·       The villain in these films is usually somehow threatened by this young female protagonist, who has the ability to take away the villain’s power/prestige (a scenario which plays out in The Lion King, Aladdin, Hercules, The Jungle Book, the Little Mermaid, and Snow White).
·       As Roger Ebert put it:
o   “Walt Disney's shorter cartoons all centered on one or a few central characters with strongly-defined personalities, starting with Mickey Mouse himself. They lived in simplified landscapes, and occupied stories in which clear objectives were boldly outlined. But when Disney decided in 1934 to make a full-length feature, he instinctively knew that the film would have to grow not only in length but in depth. The story of Snow White as told in his source, the Brothers Grimm, would scarcely occupy his running time, even at a brisk 83 minutes.
o   The most important continuing element is the use of satellite and sidekick characters, minor and major, serious and comic. A frame is not allowed for long to contain only a single character, long speeches are rare, musical and dance numbers are frequent, and the central action is underlined by the bit characters, who mirror it or react to it. Disney's other insight was to make the characters physically express their personalities. He did that not by giving them funny faces or distinctive clothes (although that was part of it) but studying styles of body language and then exaggerating them.
o   Disney's inspiration (was in) providing his heroes and supporting characters with different centers of gravity. A heroine like Snow White will stand upright and tall. But all of the comic characters will make movements centered on and emanating from their posteriors. Rump-butting is commonplace in Disney films, and characters often fall on their behinds and spin around…I think Disney did it because it works: It makes the comic characters rounder, lower, softer, bouncier and funnier, and the personalities of all seven Dwarfs are built from the seat up.”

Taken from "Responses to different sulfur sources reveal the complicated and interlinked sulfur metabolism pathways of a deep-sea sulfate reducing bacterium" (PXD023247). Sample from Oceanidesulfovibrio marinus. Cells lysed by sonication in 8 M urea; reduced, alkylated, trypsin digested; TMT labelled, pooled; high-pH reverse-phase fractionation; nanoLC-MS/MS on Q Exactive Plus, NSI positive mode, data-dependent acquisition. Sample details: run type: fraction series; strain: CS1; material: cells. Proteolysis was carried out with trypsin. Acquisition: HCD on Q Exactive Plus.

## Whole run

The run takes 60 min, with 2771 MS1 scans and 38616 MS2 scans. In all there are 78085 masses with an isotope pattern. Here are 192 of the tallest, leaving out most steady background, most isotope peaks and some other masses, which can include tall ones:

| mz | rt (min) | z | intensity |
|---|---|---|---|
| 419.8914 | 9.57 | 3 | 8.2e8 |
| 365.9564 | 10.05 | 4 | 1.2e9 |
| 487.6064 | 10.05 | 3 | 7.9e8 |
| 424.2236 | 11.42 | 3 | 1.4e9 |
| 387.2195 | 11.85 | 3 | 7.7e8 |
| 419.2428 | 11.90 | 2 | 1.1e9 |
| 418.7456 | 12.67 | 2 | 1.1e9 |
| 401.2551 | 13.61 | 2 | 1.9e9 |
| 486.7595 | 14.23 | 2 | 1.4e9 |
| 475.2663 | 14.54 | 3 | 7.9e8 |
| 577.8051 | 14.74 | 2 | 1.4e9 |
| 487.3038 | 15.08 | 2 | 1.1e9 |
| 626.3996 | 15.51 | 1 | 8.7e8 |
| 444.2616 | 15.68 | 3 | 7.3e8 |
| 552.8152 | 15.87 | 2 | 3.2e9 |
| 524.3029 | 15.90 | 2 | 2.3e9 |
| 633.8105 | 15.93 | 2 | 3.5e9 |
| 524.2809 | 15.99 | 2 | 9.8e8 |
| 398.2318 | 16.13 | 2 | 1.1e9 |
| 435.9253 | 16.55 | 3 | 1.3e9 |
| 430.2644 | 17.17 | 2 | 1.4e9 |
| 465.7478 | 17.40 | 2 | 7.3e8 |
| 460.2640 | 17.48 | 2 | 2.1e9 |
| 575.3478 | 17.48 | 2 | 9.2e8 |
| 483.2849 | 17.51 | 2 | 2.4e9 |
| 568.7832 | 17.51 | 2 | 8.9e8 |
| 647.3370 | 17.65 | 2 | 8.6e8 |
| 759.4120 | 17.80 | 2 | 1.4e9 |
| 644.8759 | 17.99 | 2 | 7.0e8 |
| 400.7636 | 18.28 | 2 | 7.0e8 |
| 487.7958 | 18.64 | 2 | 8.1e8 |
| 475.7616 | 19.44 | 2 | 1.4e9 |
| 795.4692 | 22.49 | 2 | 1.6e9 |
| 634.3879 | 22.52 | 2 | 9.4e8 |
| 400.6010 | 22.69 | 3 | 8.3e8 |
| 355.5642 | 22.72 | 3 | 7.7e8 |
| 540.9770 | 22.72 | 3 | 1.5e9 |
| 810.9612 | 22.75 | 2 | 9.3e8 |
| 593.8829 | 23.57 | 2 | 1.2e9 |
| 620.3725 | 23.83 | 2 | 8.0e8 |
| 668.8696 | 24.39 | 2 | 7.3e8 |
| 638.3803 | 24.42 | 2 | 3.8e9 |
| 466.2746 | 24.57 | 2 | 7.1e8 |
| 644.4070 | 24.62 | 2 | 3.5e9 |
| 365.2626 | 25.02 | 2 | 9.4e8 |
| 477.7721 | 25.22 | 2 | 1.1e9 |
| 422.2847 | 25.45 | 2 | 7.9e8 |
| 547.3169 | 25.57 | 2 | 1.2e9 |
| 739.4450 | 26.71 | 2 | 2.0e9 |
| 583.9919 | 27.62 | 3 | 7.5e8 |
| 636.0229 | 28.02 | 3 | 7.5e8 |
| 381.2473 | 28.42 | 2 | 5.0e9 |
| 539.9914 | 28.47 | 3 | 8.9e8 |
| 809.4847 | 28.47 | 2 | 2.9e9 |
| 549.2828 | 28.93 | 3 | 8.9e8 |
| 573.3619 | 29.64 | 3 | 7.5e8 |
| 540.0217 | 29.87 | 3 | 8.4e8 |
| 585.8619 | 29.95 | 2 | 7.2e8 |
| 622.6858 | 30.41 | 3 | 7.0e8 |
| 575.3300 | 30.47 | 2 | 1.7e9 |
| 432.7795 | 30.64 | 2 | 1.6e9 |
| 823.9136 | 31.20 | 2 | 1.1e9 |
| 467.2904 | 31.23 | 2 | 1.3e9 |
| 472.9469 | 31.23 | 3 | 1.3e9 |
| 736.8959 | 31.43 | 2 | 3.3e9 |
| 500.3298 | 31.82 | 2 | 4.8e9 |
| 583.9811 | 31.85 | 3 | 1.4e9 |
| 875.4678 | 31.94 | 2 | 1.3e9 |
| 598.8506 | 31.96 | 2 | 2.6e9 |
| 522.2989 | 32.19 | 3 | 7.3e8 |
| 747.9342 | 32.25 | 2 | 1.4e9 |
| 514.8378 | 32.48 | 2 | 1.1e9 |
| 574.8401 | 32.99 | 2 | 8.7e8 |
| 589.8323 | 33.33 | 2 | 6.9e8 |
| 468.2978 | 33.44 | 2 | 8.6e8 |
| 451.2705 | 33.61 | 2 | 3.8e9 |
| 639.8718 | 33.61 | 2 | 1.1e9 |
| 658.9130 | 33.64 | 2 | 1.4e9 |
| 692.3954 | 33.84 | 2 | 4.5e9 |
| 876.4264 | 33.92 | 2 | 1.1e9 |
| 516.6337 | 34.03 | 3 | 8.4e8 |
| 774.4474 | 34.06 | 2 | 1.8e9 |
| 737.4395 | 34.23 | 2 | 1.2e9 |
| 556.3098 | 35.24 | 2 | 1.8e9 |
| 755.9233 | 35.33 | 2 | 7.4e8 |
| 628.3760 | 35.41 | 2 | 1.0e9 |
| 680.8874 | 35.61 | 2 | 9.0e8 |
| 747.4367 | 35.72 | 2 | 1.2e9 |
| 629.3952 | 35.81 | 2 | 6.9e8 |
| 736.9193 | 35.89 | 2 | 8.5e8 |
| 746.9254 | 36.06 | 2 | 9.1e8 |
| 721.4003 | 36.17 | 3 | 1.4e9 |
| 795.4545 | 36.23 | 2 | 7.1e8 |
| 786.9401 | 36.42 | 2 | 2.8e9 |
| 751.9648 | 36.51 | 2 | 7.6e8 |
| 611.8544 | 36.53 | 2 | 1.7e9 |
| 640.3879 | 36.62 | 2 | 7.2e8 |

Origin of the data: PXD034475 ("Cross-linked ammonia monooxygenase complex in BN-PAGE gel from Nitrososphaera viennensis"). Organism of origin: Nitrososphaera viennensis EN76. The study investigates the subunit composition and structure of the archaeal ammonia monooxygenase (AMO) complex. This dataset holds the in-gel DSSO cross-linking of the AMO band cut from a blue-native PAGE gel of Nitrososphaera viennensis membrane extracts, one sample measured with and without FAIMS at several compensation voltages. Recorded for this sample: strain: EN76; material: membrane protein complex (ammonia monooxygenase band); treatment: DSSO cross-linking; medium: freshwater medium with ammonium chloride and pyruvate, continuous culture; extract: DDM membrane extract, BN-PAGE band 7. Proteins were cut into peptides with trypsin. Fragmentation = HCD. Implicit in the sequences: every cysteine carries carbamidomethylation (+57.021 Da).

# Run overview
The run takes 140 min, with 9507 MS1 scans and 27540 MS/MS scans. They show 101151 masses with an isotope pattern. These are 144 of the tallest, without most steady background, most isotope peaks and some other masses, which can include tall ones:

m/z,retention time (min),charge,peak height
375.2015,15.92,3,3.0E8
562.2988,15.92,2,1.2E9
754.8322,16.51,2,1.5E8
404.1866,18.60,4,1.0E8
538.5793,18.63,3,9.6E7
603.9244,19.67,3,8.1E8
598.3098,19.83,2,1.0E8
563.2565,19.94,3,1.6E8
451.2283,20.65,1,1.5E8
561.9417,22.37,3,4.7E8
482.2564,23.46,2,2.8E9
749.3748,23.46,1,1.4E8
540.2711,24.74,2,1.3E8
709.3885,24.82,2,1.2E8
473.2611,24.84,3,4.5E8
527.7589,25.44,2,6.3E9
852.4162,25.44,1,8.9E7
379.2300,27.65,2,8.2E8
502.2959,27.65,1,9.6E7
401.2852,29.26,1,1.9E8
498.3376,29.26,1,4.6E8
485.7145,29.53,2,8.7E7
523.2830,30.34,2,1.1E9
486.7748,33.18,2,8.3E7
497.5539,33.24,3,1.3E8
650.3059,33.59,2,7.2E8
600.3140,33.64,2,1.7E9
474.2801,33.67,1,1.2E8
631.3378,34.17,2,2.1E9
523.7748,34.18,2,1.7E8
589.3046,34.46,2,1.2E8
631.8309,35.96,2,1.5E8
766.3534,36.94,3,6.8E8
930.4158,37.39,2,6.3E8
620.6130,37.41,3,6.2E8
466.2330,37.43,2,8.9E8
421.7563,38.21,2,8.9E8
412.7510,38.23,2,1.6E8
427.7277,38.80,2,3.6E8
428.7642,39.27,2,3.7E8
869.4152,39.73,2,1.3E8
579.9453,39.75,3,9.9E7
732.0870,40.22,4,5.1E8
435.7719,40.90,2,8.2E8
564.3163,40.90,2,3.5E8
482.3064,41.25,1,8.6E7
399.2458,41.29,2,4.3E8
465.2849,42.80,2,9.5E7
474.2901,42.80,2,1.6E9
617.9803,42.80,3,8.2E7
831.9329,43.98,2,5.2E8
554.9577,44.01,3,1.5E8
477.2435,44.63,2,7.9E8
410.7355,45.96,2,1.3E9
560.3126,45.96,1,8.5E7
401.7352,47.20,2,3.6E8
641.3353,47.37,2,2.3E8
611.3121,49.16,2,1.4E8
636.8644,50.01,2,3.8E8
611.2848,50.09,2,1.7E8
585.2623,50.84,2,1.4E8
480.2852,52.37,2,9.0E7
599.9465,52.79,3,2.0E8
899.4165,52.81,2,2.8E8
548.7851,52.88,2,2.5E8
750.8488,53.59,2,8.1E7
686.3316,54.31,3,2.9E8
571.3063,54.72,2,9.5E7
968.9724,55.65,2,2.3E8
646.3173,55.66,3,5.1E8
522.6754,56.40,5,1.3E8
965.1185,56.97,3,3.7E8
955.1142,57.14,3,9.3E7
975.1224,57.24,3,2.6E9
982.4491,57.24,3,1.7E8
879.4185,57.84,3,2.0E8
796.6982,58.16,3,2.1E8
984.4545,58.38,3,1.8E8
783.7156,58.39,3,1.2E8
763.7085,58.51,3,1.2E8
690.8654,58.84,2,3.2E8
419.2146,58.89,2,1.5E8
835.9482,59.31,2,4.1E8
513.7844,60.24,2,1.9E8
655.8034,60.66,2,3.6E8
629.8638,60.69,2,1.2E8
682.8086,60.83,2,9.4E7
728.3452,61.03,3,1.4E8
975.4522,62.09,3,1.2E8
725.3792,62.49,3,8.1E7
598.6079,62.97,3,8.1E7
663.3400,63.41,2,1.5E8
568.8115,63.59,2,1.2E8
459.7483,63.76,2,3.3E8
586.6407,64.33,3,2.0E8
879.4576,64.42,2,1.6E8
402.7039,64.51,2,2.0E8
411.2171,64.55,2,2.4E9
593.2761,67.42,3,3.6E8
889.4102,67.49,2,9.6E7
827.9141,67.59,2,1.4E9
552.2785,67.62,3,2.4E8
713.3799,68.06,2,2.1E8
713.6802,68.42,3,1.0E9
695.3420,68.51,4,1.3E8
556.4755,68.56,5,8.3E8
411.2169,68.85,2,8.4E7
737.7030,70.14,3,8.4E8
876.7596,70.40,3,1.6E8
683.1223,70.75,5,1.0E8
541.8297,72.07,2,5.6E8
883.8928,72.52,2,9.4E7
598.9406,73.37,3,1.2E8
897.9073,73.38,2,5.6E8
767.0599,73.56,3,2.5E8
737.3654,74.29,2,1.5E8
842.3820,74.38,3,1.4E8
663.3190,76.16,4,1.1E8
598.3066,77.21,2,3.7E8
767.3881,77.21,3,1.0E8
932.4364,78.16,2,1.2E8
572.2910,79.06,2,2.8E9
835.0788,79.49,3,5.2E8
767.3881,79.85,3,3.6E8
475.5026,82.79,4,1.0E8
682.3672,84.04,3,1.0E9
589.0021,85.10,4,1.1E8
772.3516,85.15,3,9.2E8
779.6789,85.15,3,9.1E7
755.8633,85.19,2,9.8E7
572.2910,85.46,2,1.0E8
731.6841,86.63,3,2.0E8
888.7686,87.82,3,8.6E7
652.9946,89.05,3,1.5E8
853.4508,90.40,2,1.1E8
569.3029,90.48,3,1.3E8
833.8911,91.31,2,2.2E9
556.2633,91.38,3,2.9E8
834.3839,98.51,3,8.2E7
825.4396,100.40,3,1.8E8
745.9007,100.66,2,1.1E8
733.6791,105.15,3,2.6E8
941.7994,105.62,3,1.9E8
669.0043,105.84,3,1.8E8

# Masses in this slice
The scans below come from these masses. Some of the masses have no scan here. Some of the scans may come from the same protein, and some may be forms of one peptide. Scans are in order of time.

·       The first successful synchronized sound and picture cartoon (Steamboat Willie, in 1928).
·       The first feature-length animated movie.
·       The first film to use multi-channel surround sound systems (Fantasia).
·       The Circle Vision filming technique, which enabled the shooting and projection of movies in 360 degrees.
·       The development of an optical printer that allowed animation and live action to be combined (The Three Caballeros, 1945).
·       His invention of the multi-plane camera (previously mentioned).
·       Disney’s Studio was the first ever to provide regular color programming for TV (Walt Disney’s Wonderful World of Color).
·       Family theme parks (Disneyland, Disneyworld) and the first switch-back/interactive crowd lines (instead of straight lines) as well as the first dark rides and fully enclosed attractions.
·       The first indoor shopping mall (Main Street, USA at Disneyland).
·       Audio-animatronic figures, featured at Disneyland.